• The Fed could start charging the banks interest to stash their excess reserves.

Yesterday, the Fed chose “none of the above.”

It didn’t even take up Blinder on his suggestion to adopt new language hinting at an even-longer lasting commitment to near-zero rates. We just got the same old blather about “exceptionally low” rates “for an extended period.”

Yawn.

Stretch.

“Today,” Fed chief Ben Bernanke wrote in this morning’s Washington Post by way of explaining himself, “most measures of underlying inflation are running somewhat below 2%, or a bit lower than the rate most Fed policymakers see as being most consistent with healthy economic growth in the long run.”

Of course, that “underlying” inflation level does not take into account your need to eat, or heat your home or drive to work.

And it’s only going to get worse. Your neighborhood grocer is seeing his costs rising. “The big challenge,” says the CEO of a California grocery chain to The Wall Street Journal, “will be how much can we swallow and how much can we pass along?”

He’s holding out as long as he can, but skimping on tires for your delivery trucks (seriously, that’s one of his cost-cutting measures) only gets you so far.

Yesterday, we discussed rising food, gold and commodities costs in the context of the Fed decision during this interview with Financial Survival Radio. Have a listen here:

Addison Wiggin
for The Daily Reckoning

All Treasuries All the Time: The Impact of QE2 originally appeared in the Daily Reckoning. The Daily Reckoning, offers a uniquely refreshing, perspective on the global economy, investing, gold, stocks and today’s markets. Its been called “the most entertaining read of the day.”

Read more here:
All Treasuries All the Time: The Impact of QE2




The Daily Reckoning is a contrarian e-letter, brought to you by New York Times best-selling authors Bill Bonner and Addison Wiggin since 1999. The DR looks at the economic world-at-large and offers its major players – investors, politicians, economists and the average consumer – some much-needed constructive criticism.

Commodities, Uncategorized

All Treasuries All the Time: The Impact of QE2

November 4th, 2010

So… This is what life after “QE2” looks like:

  • Record gold prices
  • Stocks back at pre-Lehman levels
  • And a dollar cruising toward its 2008 lows.

Everything is rallying…in terms of depreciating dollars. Mission accomplished. Ben Bernanke needs George W. Bush’s ol’ “shock and awe” flak jacket.

In case mainstream media coverage made you glaze over, here’s the quick and dirty of the Federal Reserve’s fateful decision…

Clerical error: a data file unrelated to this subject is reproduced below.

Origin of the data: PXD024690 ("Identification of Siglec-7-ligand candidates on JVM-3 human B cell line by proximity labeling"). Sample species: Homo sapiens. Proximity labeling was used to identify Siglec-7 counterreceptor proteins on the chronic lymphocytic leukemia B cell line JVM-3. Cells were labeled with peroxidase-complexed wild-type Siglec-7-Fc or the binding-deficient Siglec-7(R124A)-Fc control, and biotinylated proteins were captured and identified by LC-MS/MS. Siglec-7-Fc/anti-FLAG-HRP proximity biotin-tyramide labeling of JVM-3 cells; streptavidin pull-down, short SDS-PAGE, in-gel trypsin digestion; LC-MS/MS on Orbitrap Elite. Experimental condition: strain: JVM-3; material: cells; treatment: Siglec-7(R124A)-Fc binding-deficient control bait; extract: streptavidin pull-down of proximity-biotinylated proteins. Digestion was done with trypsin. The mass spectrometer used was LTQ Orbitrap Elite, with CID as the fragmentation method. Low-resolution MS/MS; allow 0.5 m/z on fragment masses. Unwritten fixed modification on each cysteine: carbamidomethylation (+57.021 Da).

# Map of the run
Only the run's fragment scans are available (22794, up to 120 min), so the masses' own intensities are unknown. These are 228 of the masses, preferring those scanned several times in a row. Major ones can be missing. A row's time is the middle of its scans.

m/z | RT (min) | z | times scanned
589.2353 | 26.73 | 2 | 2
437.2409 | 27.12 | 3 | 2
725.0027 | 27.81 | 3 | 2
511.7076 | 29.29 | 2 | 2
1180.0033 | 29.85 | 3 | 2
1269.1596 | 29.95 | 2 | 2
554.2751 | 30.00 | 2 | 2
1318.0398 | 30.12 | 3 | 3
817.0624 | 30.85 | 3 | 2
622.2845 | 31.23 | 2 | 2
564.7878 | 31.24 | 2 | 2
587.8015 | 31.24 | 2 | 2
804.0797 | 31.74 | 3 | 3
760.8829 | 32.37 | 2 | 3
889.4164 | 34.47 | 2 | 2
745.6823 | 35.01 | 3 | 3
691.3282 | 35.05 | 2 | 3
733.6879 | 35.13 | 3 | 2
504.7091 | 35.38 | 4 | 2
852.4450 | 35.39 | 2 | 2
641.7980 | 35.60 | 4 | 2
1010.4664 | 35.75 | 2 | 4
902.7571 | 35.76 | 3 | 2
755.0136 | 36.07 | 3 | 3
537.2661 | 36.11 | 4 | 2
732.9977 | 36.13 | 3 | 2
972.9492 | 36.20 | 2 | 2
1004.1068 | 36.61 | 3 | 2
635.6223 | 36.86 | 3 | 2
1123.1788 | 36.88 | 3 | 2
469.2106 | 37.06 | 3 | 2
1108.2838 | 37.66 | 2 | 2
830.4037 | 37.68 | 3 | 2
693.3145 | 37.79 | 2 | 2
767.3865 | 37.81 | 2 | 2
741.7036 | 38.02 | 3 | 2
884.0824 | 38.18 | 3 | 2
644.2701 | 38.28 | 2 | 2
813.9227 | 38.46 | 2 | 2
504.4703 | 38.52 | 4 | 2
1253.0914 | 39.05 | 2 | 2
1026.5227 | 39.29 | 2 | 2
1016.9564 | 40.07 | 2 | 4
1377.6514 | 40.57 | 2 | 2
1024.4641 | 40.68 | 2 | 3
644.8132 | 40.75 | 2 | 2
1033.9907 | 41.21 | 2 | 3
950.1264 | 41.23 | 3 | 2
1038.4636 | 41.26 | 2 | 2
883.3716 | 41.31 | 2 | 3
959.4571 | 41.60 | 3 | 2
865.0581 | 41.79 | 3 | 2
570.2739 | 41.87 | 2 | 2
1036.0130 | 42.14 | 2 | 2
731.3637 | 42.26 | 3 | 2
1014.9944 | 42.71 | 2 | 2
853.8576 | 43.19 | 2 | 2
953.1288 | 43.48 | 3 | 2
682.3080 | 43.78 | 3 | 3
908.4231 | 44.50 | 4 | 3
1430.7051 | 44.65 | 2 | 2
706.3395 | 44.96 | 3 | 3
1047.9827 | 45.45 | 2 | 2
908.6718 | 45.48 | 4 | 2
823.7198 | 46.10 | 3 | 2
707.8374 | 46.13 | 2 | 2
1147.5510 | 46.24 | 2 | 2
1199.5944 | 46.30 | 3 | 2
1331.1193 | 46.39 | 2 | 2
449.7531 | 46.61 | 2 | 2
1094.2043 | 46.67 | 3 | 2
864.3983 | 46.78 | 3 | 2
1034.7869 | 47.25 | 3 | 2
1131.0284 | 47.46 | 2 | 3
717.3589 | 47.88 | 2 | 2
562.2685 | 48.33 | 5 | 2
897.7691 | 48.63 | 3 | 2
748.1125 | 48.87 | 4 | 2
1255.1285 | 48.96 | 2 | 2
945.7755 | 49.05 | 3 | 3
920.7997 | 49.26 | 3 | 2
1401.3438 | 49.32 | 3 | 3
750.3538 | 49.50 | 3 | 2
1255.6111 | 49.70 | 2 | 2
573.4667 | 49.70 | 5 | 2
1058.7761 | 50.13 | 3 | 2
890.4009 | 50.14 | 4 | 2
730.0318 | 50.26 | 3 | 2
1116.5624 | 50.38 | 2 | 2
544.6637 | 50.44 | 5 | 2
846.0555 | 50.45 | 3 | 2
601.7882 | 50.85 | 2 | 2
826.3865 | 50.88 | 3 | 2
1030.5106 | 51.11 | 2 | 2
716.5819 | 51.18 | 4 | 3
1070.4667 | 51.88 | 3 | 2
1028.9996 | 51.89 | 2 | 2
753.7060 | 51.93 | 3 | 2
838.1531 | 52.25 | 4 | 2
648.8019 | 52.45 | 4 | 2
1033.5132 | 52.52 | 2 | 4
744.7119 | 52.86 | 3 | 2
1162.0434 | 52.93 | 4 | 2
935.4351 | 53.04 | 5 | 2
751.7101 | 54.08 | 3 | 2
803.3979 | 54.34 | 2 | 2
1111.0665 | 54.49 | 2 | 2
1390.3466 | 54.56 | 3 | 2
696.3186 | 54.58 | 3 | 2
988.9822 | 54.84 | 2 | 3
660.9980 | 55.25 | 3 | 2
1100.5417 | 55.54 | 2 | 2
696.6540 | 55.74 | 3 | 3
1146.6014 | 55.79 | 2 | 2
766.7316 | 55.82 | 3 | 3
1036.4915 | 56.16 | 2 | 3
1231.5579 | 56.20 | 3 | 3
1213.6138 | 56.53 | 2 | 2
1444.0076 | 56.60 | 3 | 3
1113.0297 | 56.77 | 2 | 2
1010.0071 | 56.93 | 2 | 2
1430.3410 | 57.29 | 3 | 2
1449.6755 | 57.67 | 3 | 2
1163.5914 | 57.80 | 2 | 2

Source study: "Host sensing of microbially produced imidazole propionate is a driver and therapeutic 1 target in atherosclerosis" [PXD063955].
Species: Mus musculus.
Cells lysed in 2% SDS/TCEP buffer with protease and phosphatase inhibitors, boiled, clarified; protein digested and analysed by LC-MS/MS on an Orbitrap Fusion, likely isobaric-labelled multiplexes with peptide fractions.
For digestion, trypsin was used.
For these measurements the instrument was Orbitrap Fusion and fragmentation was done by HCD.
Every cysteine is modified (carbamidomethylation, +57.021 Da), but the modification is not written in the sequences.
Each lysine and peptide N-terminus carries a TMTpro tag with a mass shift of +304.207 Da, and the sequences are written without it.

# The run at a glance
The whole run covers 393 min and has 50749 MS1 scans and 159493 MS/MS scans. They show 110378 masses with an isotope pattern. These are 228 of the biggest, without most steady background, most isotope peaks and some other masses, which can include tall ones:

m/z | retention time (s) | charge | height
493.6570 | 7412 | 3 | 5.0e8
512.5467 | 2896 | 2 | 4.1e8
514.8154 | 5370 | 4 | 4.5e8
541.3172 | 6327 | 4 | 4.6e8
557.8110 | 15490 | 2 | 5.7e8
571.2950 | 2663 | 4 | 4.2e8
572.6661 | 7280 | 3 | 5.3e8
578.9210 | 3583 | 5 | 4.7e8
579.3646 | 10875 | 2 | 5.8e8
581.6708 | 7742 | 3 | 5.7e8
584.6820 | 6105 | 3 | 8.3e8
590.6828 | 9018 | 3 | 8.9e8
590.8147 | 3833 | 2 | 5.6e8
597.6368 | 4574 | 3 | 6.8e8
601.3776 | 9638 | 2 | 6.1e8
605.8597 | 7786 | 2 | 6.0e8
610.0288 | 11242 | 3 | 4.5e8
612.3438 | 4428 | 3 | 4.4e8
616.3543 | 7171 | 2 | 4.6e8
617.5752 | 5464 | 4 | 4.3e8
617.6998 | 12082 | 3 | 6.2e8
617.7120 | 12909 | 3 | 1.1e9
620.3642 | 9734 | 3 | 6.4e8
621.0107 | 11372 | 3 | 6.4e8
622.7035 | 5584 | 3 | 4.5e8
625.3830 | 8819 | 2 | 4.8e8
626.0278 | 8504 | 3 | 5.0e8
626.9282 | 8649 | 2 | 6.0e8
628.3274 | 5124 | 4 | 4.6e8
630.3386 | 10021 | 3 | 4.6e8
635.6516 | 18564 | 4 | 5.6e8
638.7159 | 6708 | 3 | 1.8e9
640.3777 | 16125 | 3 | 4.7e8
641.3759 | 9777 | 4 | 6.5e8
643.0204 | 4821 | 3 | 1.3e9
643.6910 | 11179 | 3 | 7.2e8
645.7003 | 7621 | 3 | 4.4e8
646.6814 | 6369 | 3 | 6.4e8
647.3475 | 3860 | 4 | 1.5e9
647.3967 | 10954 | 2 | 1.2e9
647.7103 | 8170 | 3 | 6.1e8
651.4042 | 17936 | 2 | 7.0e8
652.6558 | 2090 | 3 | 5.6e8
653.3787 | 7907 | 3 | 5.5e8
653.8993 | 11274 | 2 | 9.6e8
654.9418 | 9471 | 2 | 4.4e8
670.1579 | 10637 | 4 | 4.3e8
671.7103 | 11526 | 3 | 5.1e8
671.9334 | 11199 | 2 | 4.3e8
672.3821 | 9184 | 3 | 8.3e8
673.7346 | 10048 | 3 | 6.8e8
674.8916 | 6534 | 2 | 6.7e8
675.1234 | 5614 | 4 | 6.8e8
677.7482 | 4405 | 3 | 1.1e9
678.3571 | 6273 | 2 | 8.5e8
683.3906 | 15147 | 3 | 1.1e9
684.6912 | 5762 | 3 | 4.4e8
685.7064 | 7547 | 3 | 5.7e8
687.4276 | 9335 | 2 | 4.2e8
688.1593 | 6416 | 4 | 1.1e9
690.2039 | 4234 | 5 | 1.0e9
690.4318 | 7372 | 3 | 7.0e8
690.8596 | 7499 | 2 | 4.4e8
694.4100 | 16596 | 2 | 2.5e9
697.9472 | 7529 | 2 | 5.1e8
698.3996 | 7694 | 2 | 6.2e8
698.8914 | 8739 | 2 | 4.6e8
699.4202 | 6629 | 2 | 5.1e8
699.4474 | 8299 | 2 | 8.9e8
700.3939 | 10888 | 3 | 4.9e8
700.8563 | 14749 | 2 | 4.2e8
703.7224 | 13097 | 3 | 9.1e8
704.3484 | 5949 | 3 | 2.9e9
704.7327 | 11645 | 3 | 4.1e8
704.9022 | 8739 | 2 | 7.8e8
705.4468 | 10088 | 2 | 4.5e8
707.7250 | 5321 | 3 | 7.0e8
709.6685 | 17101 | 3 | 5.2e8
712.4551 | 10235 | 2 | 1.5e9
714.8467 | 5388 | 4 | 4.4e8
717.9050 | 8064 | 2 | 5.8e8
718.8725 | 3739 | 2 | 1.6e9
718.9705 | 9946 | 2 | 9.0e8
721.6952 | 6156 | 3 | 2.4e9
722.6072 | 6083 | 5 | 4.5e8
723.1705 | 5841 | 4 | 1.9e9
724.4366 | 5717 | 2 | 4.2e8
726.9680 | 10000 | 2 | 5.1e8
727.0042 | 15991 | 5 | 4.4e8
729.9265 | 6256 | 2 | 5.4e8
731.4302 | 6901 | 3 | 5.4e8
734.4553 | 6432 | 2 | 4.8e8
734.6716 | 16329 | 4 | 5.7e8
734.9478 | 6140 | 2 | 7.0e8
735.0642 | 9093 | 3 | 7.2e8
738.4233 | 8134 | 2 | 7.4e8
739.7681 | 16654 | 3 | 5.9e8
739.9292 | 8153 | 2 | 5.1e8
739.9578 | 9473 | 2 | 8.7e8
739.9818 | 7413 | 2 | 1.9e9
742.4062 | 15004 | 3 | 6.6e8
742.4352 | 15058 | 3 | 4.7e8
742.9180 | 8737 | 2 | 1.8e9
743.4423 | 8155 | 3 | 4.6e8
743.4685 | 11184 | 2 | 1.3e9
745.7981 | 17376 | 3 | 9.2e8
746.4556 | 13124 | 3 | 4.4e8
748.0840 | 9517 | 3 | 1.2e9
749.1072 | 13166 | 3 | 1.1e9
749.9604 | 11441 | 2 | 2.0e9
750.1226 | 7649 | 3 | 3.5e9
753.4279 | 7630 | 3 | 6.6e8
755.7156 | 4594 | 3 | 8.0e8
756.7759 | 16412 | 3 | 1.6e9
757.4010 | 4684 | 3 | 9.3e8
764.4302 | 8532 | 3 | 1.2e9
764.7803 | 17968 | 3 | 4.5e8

• The Fed will buy $600 billion in Treasuries over the next 8 months
  • The mortgage securities the Fed bought during QE1 now reaching maturity will continue to be rolled over into Treasuries, as they have been since August. That’s another $275 billion, give or take
  • There was also the caveat that more of this could be in the works if unemployment stays high and inflation (as defined by core CPI) stays low.

Hmmn… If the federal budget deficit is supposed to run $1.2 trillion during fiscal 2011 (that’s the consensus guess)…and the Fed will purchase $875 billion in Treasuries over the next eight months (that’s two-thirds of a year)…

[Pause for back-of-the-envelope math]

…then we quickly see the Fed plans to monetize all of all the debt that Treasury plans to spit out from now through the middle of next year, and then some.

This is yet another reason we don’t expect the House Republicans to convert to the gospel of fiscal responsibility any more than they did last time they were in the majority: They can indulge in demon spending unto oblivion…and the Fed will have their back.

“If this were Greece or Ireland,” Bill Bonner wrote yesterday before the announcement, “the government would be forced to cut back. With quantitative easing ready, there is no need to face the music. If bond buyers will not finance America’s trip to bankruptcy, the Fed will provide as much brand-spanking-new money as necessary.”

The main difference between QE2 and its predecessor is this: The bulk of the junk the Fed put on its balance sheet during QE1 was mortgage securities, with about $300 billion of Treasuries thrown in for good measure. Now it’s all Treasuries, all the time.

And most of those Treasuries are of medium-term duration – very few 30-year bonds are in the mix. Thus, the yield on the long bond rocketed past 4% yesterday. It sits at 4.05% as we write.

Still, what’s really notable about QE2 is the form it did not take. In August, former Fed vice chair Alan Blinder wrote an Op-Ed in The Wall Street Journal. He tossed out a number of suggestions for QE2 that, for better or worse, would actually goose the economy and not just shore up the banks’ balance sheets:

  • The Fed could buy assets beyond the realm of Treasuries and mortgage securities. It could buy corporate bonds, small business loans, or credit card receivables
  • The Fed could stop paying interest on excess reserves to member banks. And if that didn’t encourage them to make more loans…
  • The Fed could start charging the banks interest to stash their excess reserves.

Yesterday, the Fed chose “none of the above.”

It didn’t even take up Blinder on his suggestion to adopt new language hinting at an even-longer lasting commitment to near-zero rates. We just got the same old blather about “exceptionally low” rates “for an extended period.”